Outpatient building contact awarded for King’s College Hospital
Offsite manufacturing firm Premier Modular has won a £21 million contract to construct a new outpatient services building at King’s College Hospital in London.
The building will provide 48 purpose-designed consultation rooms and eight procedure rooms for a range of services, including dermatology, rheumatology, respiratory, neurosciences, pain management, and urology as well as other aspects of surgery and therapies. Constructed offsite, the building will allow the trust to free up space within the main hospital in a bid to reduce waiting times and improve its urgent care services.
Premier stated that the 3,450 square metre, four-storey scheme is largest single healthcare project in its 65-year history.
Premier Modular stated that the façade design will be contemporary and complement the existing buildings on the hospital campus. A double-height feature entrance will provide visibility externally and allow high levels of natural light for the reception and waiting area. The company added that the interior design has been developed in collaboration with clinicians and patient representatives and will be “crisp and modern, whilst assisting patients with sensory needs”.
As main contractor, Premier will lead the project team which includes construction company Claritas, P+HS Architects, and mechanical and engineering firm TClarke.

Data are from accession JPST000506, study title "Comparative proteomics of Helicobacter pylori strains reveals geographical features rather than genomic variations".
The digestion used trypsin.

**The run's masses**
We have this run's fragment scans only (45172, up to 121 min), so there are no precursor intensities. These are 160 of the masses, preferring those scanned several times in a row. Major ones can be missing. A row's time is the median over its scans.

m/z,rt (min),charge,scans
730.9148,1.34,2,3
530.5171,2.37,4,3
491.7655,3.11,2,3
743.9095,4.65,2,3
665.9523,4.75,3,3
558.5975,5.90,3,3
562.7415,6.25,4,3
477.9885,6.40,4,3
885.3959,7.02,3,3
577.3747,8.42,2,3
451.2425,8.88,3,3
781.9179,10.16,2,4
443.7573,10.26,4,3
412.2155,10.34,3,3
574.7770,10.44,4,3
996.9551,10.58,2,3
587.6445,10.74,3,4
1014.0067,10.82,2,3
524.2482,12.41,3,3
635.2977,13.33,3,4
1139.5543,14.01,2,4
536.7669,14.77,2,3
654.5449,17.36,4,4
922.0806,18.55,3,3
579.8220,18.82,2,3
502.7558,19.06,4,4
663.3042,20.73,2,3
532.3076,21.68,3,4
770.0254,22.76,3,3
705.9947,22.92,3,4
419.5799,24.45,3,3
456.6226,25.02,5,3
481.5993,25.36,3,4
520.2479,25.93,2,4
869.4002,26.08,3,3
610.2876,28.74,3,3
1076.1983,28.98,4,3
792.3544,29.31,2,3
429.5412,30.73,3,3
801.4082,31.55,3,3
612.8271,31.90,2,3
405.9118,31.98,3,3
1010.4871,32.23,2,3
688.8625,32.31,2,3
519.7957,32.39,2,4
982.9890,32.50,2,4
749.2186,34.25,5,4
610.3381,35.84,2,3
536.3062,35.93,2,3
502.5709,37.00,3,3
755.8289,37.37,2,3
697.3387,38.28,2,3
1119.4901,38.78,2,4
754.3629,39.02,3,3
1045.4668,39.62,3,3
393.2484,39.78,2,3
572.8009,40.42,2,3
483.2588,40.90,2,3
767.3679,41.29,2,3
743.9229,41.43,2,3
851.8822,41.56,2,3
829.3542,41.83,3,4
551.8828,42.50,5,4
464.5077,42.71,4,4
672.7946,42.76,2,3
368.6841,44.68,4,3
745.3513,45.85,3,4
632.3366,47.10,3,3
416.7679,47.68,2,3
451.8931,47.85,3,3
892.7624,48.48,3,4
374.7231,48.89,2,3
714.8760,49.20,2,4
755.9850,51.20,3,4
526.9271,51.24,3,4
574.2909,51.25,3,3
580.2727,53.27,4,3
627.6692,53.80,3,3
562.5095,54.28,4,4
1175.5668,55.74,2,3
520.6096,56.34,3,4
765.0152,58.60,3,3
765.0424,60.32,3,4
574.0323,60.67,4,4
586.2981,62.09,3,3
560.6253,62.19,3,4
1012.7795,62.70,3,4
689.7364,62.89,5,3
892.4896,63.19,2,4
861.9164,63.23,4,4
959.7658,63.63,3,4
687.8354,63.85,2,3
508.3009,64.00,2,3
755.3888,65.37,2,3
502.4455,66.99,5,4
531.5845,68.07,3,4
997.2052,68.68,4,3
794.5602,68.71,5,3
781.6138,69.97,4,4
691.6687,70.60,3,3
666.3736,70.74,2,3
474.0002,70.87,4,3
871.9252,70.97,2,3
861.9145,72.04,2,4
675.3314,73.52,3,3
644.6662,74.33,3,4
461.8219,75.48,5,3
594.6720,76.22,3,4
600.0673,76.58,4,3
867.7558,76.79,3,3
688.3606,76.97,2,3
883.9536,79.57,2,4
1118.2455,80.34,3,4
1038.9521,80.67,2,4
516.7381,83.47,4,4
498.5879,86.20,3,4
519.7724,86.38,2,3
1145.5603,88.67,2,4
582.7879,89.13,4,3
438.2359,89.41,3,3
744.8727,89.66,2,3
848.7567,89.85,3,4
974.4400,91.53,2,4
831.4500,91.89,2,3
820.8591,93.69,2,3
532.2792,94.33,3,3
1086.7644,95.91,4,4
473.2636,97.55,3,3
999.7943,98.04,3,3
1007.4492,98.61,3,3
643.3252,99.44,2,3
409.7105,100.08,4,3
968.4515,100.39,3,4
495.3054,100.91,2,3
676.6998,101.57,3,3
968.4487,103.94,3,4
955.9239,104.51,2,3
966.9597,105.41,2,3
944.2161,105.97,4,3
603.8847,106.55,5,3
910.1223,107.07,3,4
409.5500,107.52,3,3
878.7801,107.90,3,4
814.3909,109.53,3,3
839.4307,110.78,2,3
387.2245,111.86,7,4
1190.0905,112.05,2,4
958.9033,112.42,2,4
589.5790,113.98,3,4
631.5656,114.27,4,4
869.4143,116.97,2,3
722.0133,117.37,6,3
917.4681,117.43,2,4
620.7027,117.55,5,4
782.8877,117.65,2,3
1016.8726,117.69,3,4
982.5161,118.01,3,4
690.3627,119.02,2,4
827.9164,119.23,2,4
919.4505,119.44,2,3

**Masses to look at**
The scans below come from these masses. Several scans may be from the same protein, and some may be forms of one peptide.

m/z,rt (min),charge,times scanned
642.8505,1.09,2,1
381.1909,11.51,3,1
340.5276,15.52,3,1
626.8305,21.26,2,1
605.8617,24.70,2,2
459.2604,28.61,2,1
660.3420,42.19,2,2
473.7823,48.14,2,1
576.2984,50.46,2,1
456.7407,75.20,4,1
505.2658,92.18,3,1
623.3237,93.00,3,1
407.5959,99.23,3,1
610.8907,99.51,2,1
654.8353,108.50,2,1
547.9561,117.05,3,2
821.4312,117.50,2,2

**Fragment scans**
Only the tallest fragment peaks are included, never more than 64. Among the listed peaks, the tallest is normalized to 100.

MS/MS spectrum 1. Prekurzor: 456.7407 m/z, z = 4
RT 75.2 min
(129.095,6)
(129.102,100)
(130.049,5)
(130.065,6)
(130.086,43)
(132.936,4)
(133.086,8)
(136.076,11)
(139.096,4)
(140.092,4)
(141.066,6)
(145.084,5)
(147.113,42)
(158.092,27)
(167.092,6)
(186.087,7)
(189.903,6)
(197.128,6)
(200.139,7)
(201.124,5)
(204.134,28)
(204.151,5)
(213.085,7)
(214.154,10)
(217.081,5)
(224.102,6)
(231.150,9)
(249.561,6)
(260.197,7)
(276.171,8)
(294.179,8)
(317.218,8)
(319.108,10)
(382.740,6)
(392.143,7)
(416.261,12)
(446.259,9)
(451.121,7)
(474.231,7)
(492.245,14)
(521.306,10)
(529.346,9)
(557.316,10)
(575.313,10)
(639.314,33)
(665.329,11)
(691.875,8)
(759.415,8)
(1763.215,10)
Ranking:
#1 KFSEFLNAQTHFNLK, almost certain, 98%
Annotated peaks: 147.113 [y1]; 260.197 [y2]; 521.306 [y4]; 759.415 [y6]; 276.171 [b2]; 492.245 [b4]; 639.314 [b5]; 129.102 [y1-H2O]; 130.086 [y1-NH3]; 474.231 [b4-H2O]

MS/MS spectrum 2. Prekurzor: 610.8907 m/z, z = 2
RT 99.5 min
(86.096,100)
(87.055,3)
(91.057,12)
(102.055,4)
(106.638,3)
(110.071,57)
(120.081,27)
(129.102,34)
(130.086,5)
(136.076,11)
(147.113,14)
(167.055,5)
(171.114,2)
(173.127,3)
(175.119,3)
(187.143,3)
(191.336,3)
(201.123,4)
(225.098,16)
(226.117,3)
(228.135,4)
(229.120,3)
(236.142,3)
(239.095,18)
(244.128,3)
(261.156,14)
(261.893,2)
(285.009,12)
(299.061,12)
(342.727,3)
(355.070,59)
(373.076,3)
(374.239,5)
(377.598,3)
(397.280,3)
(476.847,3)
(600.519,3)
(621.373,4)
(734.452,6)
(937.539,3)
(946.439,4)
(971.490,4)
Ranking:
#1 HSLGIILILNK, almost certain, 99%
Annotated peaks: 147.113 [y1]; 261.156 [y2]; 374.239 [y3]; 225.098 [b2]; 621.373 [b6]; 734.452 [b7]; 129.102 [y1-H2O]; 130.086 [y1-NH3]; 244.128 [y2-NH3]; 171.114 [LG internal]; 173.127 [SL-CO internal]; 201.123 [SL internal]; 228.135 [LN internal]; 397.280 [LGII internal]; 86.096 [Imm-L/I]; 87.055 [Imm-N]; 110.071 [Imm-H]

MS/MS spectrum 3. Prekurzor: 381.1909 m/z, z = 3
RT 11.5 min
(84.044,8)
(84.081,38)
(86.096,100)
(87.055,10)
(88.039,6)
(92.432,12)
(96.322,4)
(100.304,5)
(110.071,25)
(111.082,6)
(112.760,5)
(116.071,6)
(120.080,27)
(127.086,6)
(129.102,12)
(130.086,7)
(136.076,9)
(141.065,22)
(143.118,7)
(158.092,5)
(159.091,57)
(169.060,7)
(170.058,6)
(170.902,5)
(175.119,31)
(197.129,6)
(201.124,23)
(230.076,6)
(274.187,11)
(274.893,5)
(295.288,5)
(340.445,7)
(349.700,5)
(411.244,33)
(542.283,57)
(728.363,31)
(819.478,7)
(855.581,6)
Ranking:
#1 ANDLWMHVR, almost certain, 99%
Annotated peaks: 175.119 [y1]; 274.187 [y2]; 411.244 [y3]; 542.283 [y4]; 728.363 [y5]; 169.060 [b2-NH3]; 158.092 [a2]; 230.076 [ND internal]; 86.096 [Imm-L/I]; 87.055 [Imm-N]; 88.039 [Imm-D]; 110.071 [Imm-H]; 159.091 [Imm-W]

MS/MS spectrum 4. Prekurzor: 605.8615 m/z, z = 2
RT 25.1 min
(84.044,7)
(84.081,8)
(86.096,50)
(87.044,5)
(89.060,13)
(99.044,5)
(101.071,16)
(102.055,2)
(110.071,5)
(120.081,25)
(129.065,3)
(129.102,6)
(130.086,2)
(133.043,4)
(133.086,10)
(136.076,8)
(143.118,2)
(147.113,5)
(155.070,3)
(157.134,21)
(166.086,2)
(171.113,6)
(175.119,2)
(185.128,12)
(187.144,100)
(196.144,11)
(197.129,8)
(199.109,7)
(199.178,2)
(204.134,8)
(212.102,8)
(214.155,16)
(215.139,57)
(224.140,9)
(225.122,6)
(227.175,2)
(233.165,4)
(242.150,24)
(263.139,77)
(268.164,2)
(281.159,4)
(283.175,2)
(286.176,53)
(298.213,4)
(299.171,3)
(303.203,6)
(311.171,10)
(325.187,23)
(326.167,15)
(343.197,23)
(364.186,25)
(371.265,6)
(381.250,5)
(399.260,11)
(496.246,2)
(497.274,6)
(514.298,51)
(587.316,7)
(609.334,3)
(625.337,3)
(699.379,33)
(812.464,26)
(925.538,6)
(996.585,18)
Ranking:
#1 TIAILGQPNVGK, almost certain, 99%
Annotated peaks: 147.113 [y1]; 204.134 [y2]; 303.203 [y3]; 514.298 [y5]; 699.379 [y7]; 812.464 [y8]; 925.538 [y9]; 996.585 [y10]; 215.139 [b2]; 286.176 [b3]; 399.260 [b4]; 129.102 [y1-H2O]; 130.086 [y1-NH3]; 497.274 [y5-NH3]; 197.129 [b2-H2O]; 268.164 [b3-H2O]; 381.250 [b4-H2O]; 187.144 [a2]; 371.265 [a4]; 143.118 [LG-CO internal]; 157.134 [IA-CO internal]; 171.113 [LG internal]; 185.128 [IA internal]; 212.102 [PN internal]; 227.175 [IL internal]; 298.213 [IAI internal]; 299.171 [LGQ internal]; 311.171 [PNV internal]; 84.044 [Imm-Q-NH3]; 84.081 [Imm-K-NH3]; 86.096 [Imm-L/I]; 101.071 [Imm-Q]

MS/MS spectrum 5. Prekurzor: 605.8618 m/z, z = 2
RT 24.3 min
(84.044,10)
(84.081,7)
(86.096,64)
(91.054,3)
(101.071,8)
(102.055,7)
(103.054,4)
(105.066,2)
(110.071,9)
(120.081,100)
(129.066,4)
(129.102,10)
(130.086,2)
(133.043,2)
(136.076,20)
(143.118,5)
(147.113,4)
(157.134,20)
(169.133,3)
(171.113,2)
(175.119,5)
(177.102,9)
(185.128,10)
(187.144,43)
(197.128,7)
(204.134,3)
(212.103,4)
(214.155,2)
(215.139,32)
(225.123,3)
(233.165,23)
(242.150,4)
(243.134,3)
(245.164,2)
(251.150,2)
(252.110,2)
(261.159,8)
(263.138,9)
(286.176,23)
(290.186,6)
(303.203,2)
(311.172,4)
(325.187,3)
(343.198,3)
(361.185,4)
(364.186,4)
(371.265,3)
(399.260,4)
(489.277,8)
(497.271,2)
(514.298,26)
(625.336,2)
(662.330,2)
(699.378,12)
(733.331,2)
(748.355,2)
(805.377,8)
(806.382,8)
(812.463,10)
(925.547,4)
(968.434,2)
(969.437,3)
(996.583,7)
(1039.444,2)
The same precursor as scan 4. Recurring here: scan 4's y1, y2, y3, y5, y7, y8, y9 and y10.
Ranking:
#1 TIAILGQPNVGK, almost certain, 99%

Dan Allison, divisional director at Premier Modular, said: “The use of an offsite solution for this project will ensure faster delivery and earlier occupation, to the benefit of patient care. Offsite construction is safer, quieter and cleaner than in-situ construction, which will radically reduce disruption during the build phase to staff and patients, and the surrounding residential community. This type of building solution is also enormously beneficial on restricted hospital sites such as this, reducing the amount of plant, materials, and vehicle movements to site by undertaking as much work in the factory as we can.
“We are working to a short programme to bring these state-of-the art facilities into use as early as possible this year, to the benefit of patients and to assist with the rising demand for hospital services.”
Stephen Hatcher, associate at P+HS Architects, added: “The building is designed to minimise impact on the environment over its life and is targeting a BREEAM [Building Research Establishment Environmental Assessment Method] excellent rating. It will have areas of green roof to encourage biodiversity, a highly insulated building fabric to reduce heat loss and running costs, energy-efficient ventilation and electric air source heat pump system for heating, and solar panels for electricity generation.”
Date published: January 7, 2022